By Sara Lynn Holbert
We’re in the same ocean, different canoe. I’ve come to realize that more and more as I ponder what I have learned from the last few weeks of sheltering-in- place. I cannot imagine what other folks are dealing with but can only speak to my own experience. I’ve learned that people need purpose during times of uncertainty and for some, times of darkness.
I have watched in awe as folks have begun to slow down and take the time to tap into their God-given gifts and talents that get so frequently buried under all the obligations we carry on our backs day to day. This tapping into creativity has changed the world, I believe. We are finding alternative ways to shop for groceries and getting creative with recipes based on what ingredients we have handy. Gifted musicians and artists are providing online shows free of charge for others to enjoy. Our doctors are just a video away. Preachers and dedicated teachers are using large-scale modes of communication that we never thought possible a few weeks ago. Gardeners have been born. Folks that never thought it possible are sewing, and some folks are now writing their life stories through prose and poetry. My husband has used this time and his talents to transform a storage building into a home office for me.
When we started the project tin and wooden beams were visible, but in less than four weeks, the transformation is now complete. As I helped him the best I could (Carpentry is not my talent…) I thought a lot about what each of us possesses inside if we only take the time to slow down enough to develop talents that we all have. The project required us to be resourceful. We used our energy and supplies we had on hand( with a couple of trips for him to Lowe’s.) With each nail that was hammered, each board that was sawed and planed, each roller of sage green paint that was spread, I was thankful for this time that we were given to be together and to seek God’s hand as we decide what changes we plan to make once we are free to venture out again.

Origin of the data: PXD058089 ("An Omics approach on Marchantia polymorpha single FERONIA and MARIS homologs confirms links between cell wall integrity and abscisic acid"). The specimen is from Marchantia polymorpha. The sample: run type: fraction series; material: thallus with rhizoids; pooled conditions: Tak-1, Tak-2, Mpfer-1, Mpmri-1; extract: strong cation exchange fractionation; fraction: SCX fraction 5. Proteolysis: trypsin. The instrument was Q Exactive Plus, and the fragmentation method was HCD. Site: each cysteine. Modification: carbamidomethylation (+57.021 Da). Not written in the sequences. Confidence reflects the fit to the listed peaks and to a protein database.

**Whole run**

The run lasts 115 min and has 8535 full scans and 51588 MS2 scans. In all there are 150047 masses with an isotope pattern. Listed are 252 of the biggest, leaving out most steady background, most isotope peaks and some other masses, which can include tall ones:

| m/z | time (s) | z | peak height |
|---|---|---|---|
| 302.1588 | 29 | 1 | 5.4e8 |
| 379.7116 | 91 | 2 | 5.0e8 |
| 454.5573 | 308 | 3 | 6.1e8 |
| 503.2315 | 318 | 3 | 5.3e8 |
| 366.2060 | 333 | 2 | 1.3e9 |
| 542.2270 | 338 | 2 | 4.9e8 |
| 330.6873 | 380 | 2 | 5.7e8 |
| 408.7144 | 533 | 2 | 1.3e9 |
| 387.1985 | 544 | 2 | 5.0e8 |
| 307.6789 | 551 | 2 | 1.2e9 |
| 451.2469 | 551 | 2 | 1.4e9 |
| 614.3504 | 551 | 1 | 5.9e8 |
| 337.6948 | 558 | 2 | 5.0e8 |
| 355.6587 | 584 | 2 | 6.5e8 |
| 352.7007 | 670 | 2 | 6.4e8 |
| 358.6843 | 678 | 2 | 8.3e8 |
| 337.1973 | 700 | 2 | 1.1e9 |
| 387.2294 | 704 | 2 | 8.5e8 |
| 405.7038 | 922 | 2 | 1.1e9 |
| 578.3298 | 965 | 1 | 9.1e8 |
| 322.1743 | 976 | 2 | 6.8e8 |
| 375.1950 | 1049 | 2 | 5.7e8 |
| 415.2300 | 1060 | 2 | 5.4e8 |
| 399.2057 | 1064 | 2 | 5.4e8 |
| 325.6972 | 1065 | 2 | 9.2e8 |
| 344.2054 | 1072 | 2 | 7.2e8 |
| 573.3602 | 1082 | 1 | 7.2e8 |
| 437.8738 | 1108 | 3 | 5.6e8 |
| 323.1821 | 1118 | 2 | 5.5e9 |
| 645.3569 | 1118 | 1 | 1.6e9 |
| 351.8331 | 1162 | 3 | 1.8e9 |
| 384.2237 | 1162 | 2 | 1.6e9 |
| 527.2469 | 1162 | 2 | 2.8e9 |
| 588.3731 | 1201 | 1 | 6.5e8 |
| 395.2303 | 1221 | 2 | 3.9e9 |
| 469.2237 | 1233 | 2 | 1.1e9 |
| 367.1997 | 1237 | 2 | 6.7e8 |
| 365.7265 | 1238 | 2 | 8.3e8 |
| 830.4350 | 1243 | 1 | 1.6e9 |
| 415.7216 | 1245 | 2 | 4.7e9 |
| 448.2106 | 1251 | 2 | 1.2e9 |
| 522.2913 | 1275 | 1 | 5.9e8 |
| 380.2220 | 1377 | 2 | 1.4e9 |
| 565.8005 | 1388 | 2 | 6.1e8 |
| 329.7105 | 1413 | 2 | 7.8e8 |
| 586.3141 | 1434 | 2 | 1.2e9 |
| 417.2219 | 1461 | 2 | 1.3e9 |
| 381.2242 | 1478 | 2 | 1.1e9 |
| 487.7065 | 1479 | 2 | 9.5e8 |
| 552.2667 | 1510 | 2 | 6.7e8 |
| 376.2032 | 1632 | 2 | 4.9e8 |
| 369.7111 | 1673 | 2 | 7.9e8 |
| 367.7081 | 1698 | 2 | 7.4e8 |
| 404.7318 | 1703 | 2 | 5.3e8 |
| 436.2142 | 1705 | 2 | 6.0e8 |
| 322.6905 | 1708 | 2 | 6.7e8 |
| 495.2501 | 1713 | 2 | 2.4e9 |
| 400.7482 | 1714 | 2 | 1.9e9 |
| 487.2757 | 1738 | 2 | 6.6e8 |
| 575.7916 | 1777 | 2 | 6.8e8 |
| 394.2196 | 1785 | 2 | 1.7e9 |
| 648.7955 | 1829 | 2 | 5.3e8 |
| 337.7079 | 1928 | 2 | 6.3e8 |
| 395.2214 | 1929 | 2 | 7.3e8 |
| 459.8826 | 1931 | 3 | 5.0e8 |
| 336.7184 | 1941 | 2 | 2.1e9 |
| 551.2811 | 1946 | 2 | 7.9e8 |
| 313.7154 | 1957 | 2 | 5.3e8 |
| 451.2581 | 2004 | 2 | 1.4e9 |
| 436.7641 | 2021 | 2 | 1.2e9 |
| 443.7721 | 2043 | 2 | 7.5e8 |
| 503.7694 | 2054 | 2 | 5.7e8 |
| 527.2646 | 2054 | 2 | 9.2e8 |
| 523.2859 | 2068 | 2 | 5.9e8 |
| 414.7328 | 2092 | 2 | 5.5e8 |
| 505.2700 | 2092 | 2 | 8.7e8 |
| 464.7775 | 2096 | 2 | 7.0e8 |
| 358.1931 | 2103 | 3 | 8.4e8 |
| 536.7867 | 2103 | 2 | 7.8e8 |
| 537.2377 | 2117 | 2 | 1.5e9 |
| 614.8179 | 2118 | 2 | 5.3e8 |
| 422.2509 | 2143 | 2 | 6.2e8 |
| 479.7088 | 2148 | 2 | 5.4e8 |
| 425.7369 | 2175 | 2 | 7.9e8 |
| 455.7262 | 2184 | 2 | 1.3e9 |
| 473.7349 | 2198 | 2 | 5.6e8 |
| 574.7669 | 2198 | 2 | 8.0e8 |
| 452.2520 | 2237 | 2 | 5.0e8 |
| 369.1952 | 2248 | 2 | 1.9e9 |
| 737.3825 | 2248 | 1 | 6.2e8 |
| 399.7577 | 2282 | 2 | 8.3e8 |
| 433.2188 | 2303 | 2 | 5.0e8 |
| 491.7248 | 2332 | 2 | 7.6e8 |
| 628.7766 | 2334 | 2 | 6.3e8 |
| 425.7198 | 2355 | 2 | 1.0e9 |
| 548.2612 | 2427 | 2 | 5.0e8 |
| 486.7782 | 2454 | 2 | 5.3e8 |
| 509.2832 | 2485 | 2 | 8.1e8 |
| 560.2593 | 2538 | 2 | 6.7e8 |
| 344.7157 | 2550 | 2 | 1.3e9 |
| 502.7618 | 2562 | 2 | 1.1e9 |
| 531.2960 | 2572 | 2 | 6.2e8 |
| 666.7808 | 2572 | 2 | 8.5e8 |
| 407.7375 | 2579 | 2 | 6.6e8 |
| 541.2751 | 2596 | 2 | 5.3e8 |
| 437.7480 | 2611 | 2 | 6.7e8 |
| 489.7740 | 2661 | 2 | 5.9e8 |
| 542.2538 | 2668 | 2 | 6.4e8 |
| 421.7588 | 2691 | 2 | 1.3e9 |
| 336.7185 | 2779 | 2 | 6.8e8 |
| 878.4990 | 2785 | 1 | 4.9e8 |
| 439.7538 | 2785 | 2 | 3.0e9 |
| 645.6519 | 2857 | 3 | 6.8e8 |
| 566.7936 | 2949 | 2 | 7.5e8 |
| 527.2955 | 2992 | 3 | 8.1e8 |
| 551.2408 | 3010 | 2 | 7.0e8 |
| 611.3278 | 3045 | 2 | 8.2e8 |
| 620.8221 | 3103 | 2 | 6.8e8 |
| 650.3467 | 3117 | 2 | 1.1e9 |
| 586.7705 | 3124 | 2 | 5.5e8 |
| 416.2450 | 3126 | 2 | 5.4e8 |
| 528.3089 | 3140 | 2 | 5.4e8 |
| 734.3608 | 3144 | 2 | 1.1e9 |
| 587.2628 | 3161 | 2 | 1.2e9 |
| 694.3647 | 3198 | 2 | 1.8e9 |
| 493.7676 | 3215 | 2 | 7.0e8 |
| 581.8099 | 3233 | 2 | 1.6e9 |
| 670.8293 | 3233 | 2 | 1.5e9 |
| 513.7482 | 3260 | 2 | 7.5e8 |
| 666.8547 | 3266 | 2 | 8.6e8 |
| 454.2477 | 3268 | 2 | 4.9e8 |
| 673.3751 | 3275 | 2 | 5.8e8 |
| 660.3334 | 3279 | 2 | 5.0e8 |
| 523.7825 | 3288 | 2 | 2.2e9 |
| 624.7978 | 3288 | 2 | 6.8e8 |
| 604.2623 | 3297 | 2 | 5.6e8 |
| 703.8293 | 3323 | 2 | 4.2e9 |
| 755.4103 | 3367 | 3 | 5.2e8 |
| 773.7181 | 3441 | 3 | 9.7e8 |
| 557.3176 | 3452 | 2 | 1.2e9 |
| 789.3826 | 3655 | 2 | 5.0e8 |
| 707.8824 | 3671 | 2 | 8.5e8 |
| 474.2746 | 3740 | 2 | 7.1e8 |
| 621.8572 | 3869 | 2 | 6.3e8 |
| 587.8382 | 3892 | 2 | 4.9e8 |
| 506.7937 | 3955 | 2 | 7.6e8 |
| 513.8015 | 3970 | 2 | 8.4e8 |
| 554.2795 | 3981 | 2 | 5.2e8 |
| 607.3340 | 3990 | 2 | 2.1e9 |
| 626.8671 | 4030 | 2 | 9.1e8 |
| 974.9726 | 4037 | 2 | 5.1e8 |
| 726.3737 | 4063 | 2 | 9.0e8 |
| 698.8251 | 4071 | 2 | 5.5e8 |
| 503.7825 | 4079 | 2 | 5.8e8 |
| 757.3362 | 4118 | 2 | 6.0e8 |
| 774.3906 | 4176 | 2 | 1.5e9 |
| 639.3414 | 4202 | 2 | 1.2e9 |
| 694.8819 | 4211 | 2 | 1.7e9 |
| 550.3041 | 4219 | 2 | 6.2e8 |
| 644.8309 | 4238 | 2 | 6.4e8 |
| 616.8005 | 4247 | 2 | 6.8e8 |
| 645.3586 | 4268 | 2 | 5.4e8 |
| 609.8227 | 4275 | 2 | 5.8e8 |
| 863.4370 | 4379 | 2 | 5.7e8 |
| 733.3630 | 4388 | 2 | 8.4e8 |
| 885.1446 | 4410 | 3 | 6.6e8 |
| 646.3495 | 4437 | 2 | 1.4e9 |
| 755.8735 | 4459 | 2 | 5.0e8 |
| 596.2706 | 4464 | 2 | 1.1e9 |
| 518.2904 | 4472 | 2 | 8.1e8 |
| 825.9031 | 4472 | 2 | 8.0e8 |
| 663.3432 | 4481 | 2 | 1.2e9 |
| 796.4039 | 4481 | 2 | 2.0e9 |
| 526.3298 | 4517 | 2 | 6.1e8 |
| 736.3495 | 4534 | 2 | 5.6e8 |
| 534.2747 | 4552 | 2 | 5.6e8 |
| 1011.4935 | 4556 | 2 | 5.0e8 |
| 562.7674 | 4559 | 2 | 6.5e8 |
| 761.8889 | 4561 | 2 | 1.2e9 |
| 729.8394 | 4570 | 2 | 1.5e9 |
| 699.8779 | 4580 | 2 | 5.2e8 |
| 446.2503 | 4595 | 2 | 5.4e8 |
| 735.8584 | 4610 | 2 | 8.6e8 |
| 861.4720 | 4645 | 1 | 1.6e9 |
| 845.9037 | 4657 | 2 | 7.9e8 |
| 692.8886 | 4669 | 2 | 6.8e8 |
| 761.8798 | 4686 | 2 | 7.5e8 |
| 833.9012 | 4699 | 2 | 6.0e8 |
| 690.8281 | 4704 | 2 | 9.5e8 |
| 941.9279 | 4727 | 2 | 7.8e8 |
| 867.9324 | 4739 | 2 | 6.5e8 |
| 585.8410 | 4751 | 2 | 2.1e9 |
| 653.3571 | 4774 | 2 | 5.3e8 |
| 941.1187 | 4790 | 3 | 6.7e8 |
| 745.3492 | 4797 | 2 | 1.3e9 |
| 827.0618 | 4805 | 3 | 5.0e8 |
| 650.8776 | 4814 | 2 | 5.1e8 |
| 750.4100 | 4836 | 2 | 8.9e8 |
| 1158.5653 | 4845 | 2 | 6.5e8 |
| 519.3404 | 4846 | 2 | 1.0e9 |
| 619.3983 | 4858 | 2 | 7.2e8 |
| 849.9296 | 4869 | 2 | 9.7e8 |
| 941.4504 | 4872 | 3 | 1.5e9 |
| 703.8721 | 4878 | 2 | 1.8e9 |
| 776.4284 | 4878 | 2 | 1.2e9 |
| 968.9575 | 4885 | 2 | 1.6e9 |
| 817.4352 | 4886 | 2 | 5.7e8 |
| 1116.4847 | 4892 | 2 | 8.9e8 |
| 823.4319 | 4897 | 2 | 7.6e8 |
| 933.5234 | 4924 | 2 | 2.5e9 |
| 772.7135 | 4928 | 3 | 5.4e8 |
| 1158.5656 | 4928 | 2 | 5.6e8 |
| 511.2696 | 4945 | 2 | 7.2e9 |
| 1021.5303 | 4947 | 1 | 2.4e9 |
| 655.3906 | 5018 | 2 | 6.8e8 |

Choosing purpose over aimlessness makes way for a productive life even when the world isn’t understood quite the same way it was six weeks ago. We do not have to go back to the hustle and bustle. A lost job doesn’t have to be the end. Maybe this experience can be the catalyst to that job we’ve always dreamed of having based on the talents we’ve kept hidden from the world. Let’s not stop dreaming once this nightmare is over. Let’s not bury the good that has been on display. Yes, we are in the same ocean, but different canoes. However, all of us have been given a gift of deciding which direction we want that canoe to travel.
Sara Lynn Holbert is a life-long resident of Apalachee, a retired educator, and owner of Studio WISE.